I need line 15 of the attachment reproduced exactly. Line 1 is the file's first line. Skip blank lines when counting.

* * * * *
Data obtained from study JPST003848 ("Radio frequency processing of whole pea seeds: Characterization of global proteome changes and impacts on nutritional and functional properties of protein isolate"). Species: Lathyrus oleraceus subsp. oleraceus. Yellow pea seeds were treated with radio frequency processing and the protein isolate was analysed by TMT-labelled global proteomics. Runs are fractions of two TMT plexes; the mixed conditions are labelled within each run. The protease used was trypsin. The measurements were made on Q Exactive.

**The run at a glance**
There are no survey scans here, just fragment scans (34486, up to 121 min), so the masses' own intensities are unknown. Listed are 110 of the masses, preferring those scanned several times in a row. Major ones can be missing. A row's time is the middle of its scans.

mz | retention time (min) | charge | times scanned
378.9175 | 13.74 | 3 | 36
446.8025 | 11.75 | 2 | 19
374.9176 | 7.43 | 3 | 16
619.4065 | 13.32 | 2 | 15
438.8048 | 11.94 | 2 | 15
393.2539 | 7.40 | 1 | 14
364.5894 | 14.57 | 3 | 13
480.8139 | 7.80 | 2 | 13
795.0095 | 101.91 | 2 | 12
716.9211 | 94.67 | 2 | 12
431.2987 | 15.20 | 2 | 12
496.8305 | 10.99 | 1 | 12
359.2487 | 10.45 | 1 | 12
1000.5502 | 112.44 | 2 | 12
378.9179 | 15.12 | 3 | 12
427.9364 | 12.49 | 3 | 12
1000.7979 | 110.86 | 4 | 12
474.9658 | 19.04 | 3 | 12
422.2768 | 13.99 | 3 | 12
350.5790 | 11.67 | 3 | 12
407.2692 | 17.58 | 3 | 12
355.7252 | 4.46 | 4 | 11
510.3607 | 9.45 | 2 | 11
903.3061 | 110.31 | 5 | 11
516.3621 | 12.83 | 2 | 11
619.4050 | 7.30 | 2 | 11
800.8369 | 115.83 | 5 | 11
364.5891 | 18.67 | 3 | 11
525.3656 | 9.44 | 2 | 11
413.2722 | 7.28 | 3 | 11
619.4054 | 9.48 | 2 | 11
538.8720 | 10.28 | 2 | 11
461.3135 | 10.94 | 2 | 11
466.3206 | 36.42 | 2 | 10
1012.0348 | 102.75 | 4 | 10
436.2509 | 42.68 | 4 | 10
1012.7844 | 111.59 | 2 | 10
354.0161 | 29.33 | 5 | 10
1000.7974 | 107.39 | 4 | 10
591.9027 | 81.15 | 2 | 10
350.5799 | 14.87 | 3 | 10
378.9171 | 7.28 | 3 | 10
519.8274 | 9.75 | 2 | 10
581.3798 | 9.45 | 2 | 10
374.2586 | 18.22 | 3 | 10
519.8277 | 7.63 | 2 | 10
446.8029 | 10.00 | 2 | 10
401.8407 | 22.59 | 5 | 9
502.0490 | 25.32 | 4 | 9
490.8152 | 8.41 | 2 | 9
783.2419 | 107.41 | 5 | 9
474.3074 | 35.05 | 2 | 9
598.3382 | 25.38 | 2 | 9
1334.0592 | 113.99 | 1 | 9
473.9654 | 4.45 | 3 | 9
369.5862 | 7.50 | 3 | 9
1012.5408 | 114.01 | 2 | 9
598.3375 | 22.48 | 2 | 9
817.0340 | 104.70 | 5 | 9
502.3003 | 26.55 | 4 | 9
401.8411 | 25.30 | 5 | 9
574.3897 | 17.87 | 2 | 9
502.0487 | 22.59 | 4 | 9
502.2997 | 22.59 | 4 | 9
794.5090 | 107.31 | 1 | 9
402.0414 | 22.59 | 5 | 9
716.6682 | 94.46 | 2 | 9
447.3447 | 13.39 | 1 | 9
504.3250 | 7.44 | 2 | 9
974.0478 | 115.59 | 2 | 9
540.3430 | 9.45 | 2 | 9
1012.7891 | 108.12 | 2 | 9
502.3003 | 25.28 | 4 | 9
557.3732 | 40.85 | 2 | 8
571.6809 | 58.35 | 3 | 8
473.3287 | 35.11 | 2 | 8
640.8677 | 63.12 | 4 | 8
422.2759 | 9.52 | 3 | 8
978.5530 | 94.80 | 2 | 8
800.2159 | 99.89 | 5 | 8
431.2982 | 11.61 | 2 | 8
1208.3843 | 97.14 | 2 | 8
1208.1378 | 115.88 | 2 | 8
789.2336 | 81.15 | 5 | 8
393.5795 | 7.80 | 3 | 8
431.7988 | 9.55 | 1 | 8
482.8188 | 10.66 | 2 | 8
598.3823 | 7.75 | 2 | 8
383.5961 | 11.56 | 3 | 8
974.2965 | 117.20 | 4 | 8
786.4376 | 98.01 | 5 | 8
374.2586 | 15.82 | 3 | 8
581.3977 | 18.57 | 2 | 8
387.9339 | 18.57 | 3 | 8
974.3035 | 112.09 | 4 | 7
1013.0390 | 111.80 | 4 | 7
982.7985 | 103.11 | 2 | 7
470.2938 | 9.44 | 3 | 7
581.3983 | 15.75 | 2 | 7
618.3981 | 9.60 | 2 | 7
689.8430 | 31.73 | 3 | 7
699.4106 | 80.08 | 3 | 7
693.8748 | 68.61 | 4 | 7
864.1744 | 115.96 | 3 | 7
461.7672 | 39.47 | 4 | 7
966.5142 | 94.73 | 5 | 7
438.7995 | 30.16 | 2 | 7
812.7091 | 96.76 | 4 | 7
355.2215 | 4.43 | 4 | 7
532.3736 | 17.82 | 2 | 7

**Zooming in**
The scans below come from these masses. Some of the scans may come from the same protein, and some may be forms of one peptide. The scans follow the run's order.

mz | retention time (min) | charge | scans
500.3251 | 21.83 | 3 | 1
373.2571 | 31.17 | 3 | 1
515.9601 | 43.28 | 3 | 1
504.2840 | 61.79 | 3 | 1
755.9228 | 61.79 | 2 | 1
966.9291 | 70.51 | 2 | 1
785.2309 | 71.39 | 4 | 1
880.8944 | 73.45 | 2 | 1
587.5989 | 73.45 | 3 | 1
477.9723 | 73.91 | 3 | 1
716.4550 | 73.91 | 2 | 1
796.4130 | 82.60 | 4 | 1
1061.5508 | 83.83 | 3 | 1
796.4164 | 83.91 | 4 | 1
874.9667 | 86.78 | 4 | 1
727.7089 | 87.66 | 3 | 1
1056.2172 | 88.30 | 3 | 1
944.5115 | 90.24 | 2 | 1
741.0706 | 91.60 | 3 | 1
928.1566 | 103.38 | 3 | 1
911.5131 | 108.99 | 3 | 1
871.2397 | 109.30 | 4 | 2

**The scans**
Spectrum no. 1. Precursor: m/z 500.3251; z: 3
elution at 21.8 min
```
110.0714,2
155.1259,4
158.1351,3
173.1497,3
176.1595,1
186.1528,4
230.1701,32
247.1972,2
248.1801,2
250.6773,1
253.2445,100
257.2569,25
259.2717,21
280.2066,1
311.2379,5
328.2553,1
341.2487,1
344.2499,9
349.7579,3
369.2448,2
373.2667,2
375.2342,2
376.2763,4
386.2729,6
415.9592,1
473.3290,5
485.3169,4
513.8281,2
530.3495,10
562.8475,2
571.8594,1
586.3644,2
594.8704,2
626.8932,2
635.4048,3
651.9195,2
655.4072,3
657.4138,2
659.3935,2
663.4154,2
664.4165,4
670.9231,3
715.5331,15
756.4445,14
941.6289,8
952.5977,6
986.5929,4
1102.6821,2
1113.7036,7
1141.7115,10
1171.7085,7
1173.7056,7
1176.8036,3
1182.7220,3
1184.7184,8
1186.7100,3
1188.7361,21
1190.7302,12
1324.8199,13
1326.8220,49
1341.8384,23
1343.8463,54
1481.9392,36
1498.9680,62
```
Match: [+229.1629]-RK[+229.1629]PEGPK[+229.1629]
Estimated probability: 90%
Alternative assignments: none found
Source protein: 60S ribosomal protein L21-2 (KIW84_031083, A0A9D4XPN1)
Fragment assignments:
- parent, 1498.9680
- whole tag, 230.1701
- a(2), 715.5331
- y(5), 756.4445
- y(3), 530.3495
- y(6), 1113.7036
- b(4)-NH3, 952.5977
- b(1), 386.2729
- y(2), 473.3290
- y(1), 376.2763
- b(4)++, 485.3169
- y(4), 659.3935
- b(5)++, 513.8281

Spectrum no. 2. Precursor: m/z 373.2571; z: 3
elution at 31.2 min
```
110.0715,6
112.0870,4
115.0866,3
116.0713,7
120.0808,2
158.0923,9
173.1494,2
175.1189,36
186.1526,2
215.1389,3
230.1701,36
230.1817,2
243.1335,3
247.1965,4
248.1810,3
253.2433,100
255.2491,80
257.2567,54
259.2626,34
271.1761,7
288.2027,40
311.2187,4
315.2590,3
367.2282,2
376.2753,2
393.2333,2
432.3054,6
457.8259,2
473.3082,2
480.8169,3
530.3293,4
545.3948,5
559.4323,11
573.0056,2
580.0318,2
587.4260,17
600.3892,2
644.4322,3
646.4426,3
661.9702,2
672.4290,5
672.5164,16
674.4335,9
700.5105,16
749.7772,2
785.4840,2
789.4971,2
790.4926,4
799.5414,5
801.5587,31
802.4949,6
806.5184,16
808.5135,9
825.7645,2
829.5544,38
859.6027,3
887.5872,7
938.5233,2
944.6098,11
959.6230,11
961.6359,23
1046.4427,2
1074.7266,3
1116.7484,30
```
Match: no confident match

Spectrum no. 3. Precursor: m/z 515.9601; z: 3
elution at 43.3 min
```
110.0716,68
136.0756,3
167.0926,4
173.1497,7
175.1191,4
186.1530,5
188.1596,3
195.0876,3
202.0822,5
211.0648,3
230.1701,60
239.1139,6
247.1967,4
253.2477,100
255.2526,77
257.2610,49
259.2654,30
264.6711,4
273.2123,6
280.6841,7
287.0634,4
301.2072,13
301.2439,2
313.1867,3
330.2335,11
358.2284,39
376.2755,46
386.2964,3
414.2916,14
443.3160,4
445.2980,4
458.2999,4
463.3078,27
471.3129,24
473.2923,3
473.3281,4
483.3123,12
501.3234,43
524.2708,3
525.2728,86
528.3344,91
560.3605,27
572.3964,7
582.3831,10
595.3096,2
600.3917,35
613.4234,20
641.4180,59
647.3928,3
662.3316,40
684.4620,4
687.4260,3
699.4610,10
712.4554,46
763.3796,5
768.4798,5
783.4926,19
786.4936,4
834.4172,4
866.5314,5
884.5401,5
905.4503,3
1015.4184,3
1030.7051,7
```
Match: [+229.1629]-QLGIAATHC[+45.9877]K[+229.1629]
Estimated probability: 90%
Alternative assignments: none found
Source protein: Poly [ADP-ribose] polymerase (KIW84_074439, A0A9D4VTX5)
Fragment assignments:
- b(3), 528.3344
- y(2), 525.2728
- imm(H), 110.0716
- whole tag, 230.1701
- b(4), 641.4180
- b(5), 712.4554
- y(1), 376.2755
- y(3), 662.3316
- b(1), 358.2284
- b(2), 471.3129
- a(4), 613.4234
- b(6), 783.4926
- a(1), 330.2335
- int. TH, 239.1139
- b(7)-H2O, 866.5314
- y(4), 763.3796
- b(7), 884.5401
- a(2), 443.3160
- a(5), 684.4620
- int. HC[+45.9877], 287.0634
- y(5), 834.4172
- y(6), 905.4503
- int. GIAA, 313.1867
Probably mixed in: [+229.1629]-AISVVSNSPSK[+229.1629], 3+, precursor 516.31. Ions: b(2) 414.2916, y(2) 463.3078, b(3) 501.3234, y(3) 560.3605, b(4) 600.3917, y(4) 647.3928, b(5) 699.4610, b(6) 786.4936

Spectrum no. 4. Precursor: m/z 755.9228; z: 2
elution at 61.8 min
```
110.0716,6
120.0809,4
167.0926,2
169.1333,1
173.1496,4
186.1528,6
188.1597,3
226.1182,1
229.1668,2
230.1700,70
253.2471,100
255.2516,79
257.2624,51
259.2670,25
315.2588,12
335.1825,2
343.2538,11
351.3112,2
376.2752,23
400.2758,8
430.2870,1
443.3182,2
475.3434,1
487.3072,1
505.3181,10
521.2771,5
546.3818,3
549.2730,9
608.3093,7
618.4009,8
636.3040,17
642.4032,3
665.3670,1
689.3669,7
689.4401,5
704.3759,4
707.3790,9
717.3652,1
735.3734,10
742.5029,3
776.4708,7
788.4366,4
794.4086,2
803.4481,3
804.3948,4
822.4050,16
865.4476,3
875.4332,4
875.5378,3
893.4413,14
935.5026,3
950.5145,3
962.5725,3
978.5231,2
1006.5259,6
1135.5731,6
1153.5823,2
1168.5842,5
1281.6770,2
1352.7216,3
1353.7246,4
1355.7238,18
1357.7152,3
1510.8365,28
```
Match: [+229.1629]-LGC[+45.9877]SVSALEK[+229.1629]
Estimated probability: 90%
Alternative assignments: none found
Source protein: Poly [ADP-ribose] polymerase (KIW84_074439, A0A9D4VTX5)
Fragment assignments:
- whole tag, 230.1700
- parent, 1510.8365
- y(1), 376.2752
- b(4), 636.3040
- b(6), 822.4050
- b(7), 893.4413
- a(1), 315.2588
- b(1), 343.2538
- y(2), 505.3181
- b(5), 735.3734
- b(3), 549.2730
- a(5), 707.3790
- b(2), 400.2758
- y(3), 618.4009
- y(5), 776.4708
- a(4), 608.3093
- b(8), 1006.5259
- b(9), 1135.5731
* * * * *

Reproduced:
431.2987 | 15.20 | 2 | 12